I measured off and marked each potential hole with two pins. I am a little ashamed to admit that I can't figure out how to program repeated buttonholes on this machine. ** Still I was pretty happy with the results. I also machine stitched the standard four hole buttons down. Are you still tempted to hand sew them? I am, but I reminded myself I had two spares in case I messed up and broke one. Hummmm that reminds me that I didn't sew the spare buttons into the pockets. Where did I leave those girls? Machine sewing standard buttons sure saves a ton of time.

I was pretty happy with the results, though one hole is messed up. Think I'm gonna tell you which one? Not on the soul of my Great Aunt Mabel! That nice little black button pretty much covers up the extra long stitches on the goofy one. What's really important is how much I've been enjoying wearing my new dress, whether or not every buttonhole stitched out exactly so.

* I learned to use a couple of different sizes of postit tape in chorus. We use it to temporarily alter the lyrics. The tape has transitioned into the sewing room. I will have to do another posting on the marvels of that stuff.

**I could pull off programming repeated buttonholes on my old one machine but not on my newer one. Yup I do have the manual for the new gal! Yup I have turned to the appropriate page! I also can't figure out how to do things like getting my husband's name to stitch out. I bought this machine used and the dealer has since closed up shop. Oh well, another rainy day activity.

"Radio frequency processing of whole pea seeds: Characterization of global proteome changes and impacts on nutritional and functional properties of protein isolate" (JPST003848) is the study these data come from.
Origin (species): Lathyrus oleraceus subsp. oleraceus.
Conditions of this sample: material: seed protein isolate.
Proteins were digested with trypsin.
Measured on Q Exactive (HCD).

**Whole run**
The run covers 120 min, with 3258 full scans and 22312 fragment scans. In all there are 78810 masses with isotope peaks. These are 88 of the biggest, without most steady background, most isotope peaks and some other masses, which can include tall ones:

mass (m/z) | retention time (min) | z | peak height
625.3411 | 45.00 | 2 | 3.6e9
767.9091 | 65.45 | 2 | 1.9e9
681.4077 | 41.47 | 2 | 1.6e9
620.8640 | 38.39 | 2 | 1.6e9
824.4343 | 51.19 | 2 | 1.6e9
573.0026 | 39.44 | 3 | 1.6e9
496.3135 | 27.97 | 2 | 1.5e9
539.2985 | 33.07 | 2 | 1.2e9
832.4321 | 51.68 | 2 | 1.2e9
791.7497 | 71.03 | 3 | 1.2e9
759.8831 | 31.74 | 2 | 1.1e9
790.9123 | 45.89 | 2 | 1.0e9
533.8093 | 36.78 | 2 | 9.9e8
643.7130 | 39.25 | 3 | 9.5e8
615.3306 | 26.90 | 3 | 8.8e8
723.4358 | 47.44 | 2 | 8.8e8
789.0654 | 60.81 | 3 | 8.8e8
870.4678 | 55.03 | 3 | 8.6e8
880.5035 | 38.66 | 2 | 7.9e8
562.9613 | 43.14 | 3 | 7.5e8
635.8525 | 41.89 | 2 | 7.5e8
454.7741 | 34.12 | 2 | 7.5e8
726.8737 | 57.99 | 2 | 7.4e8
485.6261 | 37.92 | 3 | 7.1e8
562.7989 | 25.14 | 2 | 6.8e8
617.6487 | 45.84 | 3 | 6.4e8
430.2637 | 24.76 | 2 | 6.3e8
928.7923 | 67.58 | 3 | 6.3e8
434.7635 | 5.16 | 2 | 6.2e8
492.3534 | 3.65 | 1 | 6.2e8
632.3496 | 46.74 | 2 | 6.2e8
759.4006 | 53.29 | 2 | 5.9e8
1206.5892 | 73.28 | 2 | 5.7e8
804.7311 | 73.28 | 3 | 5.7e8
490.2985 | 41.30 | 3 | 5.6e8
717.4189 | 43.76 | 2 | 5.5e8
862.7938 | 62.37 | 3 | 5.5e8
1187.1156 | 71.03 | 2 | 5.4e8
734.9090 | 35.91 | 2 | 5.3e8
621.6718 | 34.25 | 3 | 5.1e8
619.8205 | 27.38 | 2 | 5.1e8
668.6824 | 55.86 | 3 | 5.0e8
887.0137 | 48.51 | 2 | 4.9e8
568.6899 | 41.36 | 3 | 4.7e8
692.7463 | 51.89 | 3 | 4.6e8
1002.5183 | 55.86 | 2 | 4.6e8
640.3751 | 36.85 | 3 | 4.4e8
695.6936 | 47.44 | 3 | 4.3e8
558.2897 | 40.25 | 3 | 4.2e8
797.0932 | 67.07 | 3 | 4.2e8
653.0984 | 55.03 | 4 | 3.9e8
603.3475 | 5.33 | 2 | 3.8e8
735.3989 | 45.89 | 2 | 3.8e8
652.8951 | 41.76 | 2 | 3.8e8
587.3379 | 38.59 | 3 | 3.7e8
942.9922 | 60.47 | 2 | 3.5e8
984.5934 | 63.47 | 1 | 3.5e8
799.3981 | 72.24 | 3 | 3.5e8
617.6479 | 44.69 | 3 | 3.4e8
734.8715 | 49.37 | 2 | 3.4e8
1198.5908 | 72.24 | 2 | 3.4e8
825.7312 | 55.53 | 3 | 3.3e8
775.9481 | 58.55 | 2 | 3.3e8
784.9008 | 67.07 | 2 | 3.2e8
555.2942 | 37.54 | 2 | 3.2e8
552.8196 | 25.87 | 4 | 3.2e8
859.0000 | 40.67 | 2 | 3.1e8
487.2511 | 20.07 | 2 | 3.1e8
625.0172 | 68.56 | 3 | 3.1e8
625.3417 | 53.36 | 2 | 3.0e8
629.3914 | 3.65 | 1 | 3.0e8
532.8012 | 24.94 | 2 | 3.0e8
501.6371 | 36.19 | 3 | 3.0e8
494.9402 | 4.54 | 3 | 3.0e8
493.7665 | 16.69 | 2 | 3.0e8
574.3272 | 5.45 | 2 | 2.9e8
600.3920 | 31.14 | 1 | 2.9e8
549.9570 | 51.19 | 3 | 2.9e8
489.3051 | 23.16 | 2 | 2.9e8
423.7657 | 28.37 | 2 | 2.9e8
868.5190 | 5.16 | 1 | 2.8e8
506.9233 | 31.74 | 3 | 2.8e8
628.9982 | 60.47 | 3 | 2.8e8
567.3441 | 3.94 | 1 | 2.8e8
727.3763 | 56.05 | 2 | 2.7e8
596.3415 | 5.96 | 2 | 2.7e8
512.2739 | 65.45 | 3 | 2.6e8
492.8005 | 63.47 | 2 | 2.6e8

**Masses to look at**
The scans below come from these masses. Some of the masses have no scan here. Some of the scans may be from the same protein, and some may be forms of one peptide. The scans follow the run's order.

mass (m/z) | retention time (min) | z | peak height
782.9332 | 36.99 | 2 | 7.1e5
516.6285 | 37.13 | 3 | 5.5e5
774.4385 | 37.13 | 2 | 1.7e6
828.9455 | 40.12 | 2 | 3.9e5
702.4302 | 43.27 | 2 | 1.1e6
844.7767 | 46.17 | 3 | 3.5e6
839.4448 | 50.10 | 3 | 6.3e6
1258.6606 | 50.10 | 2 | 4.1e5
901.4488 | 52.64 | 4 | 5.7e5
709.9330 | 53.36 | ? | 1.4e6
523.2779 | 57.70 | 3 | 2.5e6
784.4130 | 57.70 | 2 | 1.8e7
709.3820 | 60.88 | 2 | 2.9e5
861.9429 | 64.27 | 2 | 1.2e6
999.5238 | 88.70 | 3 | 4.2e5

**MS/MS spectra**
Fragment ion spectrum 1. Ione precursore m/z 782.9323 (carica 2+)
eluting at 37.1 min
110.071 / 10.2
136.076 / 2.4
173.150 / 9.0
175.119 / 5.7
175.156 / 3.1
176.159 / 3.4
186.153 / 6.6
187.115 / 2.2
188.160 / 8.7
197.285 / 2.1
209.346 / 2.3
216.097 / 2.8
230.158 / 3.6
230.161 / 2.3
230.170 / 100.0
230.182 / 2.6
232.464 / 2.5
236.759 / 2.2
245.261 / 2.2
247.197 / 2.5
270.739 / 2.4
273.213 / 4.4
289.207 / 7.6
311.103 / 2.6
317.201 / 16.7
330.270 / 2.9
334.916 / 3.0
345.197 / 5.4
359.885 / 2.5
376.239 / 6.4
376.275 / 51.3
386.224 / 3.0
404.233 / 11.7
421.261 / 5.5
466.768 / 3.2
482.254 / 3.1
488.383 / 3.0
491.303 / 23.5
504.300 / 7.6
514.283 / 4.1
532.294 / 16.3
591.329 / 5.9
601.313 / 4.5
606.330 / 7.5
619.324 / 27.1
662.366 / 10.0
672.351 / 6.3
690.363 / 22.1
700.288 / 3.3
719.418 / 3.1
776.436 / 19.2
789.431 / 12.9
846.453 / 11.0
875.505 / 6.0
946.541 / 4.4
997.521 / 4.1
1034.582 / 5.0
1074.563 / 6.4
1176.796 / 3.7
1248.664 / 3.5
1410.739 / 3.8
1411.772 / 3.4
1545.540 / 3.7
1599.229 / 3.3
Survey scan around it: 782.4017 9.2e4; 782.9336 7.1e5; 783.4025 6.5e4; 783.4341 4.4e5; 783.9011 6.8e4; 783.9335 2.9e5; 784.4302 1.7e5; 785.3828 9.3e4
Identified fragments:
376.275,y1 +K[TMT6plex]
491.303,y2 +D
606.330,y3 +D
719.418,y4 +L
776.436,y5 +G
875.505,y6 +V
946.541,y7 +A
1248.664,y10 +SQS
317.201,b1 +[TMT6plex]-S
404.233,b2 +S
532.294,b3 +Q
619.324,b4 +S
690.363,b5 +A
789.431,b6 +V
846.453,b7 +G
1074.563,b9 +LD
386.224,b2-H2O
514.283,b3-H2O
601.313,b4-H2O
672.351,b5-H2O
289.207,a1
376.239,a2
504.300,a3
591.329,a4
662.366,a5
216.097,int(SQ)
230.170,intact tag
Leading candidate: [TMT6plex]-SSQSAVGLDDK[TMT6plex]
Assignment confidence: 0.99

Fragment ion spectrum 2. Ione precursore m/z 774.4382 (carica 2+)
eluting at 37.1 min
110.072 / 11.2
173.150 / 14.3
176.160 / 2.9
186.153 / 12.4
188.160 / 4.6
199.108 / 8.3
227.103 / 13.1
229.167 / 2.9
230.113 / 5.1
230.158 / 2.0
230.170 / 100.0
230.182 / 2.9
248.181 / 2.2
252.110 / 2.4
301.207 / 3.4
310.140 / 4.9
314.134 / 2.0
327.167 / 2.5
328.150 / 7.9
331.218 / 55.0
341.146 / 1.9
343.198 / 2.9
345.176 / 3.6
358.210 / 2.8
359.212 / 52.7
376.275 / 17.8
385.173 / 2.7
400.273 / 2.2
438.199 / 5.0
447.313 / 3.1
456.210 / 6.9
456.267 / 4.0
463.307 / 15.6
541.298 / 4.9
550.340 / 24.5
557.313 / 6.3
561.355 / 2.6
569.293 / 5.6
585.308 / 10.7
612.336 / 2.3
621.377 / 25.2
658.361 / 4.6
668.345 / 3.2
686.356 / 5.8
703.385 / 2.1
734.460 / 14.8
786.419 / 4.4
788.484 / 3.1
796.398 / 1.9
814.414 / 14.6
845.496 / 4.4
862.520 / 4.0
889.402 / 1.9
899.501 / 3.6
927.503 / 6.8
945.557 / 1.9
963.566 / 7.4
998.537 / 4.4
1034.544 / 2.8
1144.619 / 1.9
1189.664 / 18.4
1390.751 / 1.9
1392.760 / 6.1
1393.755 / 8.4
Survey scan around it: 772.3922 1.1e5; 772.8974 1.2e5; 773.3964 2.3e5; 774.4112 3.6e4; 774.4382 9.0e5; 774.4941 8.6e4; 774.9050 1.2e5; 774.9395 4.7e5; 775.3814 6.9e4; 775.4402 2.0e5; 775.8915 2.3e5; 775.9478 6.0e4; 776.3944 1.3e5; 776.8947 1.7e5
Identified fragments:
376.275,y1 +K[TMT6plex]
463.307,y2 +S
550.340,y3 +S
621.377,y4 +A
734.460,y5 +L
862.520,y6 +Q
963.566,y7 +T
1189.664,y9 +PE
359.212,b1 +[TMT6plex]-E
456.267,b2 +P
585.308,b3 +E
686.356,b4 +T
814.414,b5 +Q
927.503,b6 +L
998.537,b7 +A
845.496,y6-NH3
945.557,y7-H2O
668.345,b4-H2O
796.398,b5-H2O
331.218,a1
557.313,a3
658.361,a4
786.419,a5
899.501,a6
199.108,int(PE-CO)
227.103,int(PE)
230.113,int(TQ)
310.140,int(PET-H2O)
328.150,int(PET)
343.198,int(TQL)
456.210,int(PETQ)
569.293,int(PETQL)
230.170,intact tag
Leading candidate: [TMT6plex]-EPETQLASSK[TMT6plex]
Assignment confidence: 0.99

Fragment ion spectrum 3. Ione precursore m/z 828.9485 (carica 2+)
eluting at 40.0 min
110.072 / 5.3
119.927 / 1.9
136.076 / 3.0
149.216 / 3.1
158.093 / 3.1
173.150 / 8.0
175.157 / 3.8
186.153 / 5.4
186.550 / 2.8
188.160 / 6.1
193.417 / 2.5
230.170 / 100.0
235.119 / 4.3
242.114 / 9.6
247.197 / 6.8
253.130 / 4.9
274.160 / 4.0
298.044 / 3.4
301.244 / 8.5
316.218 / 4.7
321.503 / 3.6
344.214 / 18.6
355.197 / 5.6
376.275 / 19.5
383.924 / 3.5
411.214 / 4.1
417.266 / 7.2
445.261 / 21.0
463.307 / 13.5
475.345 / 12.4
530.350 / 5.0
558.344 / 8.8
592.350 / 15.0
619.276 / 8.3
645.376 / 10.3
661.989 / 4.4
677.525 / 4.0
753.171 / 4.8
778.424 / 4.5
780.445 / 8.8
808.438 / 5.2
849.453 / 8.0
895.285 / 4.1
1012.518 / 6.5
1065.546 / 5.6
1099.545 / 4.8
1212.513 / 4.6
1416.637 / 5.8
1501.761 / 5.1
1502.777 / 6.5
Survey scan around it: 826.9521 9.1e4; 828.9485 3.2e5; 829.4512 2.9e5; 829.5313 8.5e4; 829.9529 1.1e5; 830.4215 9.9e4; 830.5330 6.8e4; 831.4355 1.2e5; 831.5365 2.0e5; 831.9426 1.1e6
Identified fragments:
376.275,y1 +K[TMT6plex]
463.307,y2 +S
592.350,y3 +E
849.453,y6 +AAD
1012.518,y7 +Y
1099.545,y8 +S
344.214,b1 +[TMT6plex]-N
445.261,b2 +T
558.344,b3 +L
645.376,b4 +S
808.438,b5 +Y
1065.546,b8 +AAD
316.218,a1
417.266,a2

Monday, August 20, 2012

Service Please! Sending my Friend on a Well-Deserved Vacation

While we went on our vacation, my sewing machine went on it's own little R&R to the Viking Sewing Center in San Jose. She does stellar service for me and she definitely deserves a tune up once a year, though I'm pretty sure she hasn't gotten one for about two. I have no idea because the last place I took her to has folded. Just like the place I took her to for maintenance (and bought her from) did a few years before that. I know there is supposed to be a sewing renaissance on. How come the sewing machine dealers aren't staying in business? Maybe it's just that Vikings aren't as popular where I live as other machines. I was inspired to plan this regular maintenance trip to coincide with our vacation, by one of Lori's, Sew Forth Now podcasts. (I'm not sure which one of her 'casts it was. I listen to those wonderful shows repeatedly, just like I reread favorite books.)